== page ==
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September 21, 2018


Imagine the Donald Trump Presidential Library

by Anne Paddock

Presidential libraries are relatively new to the United States with the first one established in 1941 for Franklin Roosevelt when he proposed to leave his presidential papers to the public (instead of keeping them as private property).

The people of the United States generally bought into the idea that the sitting President’s documents, artifacts, and gifts of state were public property so presidential libraries have been built for every president since Herbert Hoover (his being opened in 1962 when he was 88 years old).

Established in each president’s home state, the presidential library also has museum exhibits that showcase the former president’s personal, professional, and political life. There are 13 official presidential libraries managed by the National Archives and Records Administration (NARA). Obama’s presidential library will open in Illinois in 2021 although this facility will not be part of NARA and therefore be the first Presidential library since Calvin Coolidge to not be federally funded.

Two years into President Trump’s administration, I can’t help but think about our 45th President’s presidential library. There’s no question he will have a very grand monument to himself and my guess is that the newest addition to the Presidential libraries will have the following characteristics:

  • Trump will have the biggest presidential library ever and probably figure out a way to have federal funds (tax payer dollars) pay for it but if these funds come up short, he will find donors because it’s all about him. New Yorkers will fight this project because they hate him which will probably translate into the lowest attendance of native New Yorkers of any Presidential library.
  • The entrance hall to the Trump Presidential Library and Museum will display all of Trump’s golf club bags that he used at his private golf clubs while President.
  • Gaudy will take on new meaning in the design of the Trump Presidential Library and Museum.  Think Louis XIV, Elvis, and Russian oligarchs in an orgy of gold and you’ll get the idea.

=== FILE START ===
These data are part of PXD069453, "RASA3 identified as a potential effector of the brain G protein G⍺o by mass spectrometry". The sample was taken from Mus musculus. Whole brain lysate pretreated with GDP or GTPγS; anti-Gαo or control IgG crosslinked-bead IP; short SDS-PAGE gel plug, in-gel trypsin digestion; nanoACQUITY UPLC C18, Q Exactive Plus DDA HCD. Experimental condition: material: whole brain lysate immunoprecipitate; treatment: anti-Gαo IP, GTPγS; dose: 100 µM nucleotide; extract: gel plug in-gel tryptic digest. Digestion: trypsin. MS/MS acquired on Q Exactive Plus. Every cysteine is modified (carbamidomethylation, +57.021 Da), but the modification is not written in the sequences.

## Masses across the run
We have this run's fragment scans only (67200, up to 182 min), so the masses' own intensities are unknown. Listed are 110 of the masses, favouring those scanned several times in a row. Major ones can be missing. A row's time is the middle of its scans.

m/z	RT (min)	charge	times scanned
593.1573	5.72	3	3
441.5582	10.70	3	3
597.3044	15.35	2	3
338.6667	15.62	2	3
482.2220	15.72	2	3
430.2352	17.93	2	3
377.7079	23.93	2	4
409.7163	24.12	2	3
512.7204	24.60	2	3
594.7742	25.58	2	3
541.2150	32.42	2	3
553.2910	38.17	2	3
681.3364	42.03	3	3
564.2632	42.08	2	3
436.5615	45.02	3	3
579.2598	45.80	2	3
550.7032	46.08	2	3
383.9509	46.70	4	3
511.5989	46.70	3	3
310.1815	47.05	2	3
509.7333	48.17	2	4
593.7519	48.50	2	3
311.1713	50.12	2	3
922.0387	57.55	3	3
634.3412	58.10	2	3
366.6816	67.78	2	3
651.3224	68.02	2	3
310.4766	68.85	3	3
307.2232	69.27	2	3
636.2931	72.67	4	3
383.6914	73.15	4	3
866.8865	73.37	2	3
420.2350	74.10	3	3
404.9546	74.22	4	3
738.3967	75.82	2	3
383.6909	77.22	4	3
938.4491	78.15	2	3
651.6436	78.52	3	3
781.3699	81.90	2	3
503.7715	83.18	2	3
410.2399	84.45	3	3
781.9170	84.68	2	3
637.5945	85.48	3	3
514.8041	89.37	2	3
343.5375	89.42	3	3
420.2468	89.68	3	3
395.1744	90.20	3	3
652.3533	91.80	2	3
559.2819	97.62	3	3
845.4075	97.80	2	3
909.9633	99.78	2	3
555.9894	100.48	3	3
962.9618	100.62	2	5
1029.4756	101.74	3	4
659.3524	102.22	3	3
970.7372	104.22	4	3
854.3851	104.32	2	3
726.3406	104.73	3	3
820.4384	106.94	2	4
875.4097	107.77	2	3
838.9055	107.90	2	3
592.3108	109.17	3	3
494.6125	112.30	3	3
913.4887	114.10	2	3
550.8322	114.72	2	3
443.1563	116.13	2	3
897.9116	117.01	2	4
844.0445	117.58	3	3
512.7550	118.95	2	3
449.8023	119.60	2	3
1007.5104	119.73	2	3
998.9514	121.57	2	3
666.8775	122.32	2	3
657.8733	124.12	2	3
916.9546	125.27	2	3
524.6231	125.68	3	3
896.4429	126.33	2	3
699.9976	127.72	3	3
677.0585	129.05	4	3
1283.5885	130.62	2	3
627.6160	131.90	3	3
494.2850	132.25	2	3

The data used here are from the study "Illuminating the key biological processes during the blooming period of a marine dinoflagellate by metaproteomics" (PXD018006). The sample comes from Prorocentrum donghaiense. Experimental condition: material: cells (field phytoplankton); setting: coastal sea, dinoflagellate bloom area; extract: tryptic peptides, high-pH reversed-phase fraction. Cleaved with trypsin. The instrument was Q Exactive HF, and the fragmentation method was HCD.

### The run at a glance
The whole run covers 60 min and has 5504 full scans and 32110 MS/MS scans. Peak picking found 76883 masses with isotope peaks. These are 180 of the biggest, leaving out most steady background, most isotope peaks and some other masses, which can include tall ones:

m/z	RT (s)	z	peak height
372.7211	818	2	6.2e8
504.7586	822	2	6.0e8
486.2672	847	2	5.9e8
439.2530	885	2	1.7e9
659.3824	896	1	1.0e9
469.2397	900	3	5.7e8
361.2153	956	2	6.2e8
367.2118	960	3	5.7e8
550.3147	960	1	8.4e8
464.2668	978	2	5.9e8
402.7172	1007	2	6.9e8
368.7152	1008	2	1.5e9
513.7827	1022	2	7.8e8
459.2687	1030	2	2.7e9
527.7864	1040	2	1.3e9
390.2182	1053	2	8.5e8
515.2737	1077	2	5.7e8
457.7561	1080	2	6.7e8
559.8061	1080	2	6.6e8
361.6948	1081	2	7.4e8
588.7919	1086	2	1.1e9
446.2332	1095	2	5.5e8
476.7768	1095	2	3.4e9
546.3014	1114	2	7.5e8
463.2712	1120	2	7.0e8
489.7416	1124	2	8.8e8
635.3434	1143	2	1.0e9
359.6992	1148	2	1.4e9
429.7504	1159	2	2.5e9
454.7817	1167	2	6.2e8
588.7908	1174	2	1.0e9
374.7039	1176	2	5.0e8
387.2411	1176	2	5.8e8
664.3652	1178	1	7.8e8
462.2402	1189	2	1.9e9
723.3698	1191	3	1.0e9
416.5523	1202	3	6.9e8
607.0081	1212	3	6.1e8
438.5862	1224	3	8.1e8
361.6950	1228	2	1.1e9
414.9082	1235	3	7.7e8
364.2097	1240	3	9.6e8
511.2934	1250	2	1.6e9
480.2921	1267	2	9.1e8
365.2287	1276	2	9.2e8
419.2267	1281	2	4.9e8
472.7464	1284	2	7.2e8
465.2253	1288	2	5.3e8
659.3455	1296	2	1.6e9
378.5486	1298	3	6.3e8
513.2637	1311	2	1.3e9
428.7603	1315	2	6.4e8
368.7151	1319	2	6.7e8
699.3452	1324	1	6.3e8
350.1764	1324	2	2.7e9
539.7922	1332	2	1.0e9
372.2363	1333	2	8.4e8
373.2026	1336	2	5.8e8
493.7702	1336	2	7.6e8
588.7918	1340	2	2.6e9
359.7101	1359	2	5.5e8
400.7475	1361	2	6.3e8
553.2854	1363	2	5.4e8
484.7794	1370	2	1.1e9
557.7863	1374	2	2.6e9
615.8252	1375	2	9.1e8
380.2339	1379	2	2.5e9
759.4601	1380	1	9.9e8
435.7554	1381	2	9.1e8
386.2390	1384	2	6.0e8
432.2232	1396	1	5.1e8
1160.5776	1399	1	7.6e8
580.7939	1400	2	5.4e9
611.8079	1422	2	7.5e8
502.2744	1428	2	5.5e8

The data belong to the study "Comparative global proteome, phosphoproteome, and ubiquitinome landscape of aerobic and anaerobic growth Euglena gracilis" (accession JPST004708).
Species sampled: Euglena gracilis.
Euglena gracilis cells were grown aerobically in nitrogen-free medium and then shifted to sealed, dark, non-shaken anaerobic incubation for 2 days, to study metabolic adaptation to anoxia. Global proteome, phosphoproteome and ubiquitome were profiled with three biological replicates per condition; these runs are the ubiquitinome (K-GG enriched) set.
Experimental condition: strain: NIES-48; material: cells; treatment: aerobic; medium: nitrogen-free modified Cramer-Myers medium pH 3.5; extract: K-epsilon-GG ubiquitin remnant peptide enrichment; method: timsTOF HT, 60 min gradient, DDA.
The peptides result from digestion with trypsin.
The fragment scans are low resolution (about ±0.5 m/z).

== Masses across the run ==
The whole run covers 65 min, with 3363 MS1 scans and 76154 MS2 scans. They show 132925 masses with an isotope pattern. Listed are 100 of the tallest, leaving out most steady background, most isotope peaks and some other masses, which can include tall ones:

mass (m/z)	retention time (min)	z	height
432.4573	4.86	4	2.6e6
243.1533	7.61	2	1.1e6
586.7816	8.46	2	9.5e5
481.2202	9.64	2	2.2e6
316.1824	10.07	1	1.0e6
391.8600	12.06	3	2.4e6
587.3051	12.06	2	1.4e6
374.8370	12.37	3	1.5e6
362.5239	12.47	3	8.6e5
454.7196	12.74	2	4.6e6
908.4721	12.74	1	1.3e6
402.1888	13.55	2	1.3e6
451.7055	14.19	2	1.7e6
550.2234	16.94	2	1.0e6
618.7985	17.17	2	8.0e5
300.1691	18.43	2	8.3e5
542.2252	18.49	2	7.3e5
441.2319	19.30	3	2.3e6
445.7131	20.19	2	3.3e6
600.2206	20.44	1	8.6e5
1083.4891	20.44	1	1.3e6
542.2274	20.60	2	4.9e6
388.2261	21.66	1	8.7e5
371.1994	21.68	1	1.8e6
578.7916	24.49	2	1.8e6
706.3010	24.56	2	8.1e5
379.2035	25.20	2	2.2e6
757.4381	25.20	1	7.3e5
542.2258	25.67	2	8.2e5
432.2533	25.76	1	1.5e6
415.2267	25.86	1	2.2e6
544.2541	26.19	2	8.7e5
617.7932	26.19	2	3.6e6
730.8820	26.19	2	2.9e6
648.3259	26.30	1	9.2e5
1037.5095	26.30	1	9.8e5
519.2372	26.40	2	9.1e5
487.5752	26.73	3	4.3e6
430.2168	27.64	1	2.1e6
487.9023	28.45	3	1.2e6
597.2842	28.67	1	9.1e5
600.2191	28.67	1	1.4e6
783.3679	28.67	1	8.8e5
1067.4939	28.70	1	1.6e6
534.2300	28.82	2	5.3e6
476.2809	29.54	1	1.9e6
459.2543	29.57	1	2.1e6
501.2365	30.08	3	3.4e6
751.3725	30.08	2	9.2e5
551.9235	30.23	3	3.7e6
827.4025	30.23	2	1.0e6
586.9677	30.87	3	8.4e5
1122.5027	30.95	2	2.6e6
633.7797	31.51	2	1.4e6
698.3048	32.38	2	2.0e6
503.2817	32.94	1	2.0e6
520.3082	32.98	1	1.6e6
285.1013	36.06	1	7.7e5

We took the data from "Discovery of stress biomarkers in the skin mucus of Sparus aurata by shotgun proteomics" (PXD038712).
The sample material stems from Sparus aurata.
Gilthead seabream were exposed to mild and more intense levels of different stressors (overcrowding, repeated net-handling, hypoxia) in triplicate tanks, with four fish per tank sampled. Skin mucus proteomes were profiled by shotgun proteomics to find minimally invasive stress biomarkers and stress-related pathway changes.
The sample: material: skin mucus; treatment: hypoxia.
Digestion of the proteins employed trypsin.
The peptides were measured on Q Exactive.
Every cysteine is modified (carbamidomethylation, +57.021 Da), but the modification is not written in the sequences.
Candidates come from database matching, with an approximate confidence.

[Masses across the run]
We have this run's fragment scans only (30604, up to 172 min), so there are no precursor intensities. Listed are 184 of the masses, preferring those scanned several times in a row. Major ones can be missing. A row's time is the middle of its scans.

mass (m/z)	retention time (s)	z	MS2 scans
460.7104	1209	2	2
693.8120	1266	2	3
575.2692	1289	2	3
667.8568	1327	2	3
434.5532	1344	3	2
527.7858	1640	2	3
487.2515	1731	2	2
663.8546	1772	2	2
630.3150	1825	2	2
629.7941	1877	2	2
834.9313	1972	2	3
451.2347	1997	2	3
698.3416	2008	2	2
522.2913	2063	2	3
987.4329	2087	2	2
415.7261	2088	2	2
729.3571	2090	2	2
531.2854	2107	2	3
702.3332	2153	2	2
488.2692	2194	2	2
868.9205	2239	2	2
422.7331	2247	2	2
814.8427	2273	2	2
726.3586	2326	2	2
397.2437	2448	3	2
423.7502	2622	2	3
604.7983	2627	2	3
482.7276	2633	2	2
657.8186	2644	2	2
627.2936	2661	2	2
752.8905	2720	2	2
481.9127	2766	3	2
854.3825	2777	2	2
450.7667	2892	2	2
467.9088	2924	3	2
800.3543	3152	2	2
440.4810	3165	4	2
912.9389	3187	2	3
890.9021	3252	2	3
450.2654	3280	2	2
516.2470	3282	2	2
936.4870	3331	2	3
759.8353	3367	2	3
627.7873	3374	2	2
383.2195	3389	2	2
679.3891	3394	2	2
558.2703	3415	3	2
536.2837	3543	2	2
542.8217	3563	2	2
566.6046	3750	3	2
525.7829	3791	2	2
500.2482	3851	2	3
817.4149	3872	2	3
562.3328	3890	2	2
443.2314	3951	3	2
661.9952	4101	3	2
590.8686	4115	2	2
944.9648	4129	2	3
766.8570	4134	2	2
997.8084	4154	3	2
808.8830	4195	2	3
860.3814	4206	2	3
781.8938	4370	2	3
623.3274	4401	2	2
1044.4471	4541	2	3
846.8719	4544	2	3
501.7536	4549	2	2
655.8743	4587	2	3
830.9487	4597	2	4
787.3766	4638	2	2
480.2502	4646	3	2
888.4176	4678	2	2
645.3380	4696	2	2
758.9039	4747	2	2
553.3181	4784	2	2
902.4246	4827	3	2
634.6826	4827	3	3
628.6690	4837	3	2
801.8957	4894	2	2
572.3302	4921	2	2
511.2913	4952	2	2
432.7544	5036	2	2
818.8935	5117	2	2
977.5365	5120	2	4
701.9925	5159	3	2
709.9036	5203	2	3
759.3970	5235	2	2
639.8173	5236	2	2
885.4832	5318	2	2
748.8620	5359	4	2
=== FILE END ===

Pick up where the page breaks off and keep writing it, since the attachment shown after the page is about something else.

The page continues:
• A wall (gold, of course) will surround the Donald Trump Presidential Library and Museum because one way or another, the Donald will get his wall.
  • The cafe will serve food from Trump’s four (4)  major food groups:  McDonald’s, Kentucky Fried Chicken, pizza and diet coke.
  • There will be no books in Trump’s library because he favored Fox News over books. But in all fairness, a presidential library really refers to the documents of the President. Given that Trump communicated via Twitter, the Trump Presidential Library and Museum will have a continuous Twitter feed of his cringe-worthy communications.
  • Trump’s Library and Museum will no doubt give new meaning to family values (and the conservatives who helped elect him) with his three marriages although very little mention of the ex-wives (or current wife) will make it into the library because it’s not about them or how he treated them; it’s all about him.
  • Background music will be “Oh Lord, It’s Hard to be Humble” with Trump’s voice saying the words: winning, terrific, amazing, tremendous, huge, lightweight, bad, stupid, weak, loser, smart, tough, rapists and murderers, zero, you’re fired, and I
  • The museum gift shop will have life-sized blow up dolls of the Donald along with gilded holiday ornaments, stuffed toys in the shape of gold walls, and caps with his favorite message “Make America Great.”
  • The audiovisual room will have a continuous run of the Donald commenting about the press, women, and anyone else who dared to question his principles or lack thereof.
  • To gain entrance, people will have to show a picture identification card proving they are American citizens.

So, imagine taking your kids on a tour of presidential libraries and museums in New York:  stopping in Hyde Park to see the Franklin D Roosevelt Library and Museum and then moving on to New York and the golden arches of the Trump Library and Museum in New York City. Could there be a greater contrast?  In all honesty, both men were flawed, as we all are but in the end when you ask which of the two did what was best for the country (as opposed to for himself), my guess is the answer isn’t Trump.

1 Comment
  1. Sep 21 2018

    Funny….yet sad.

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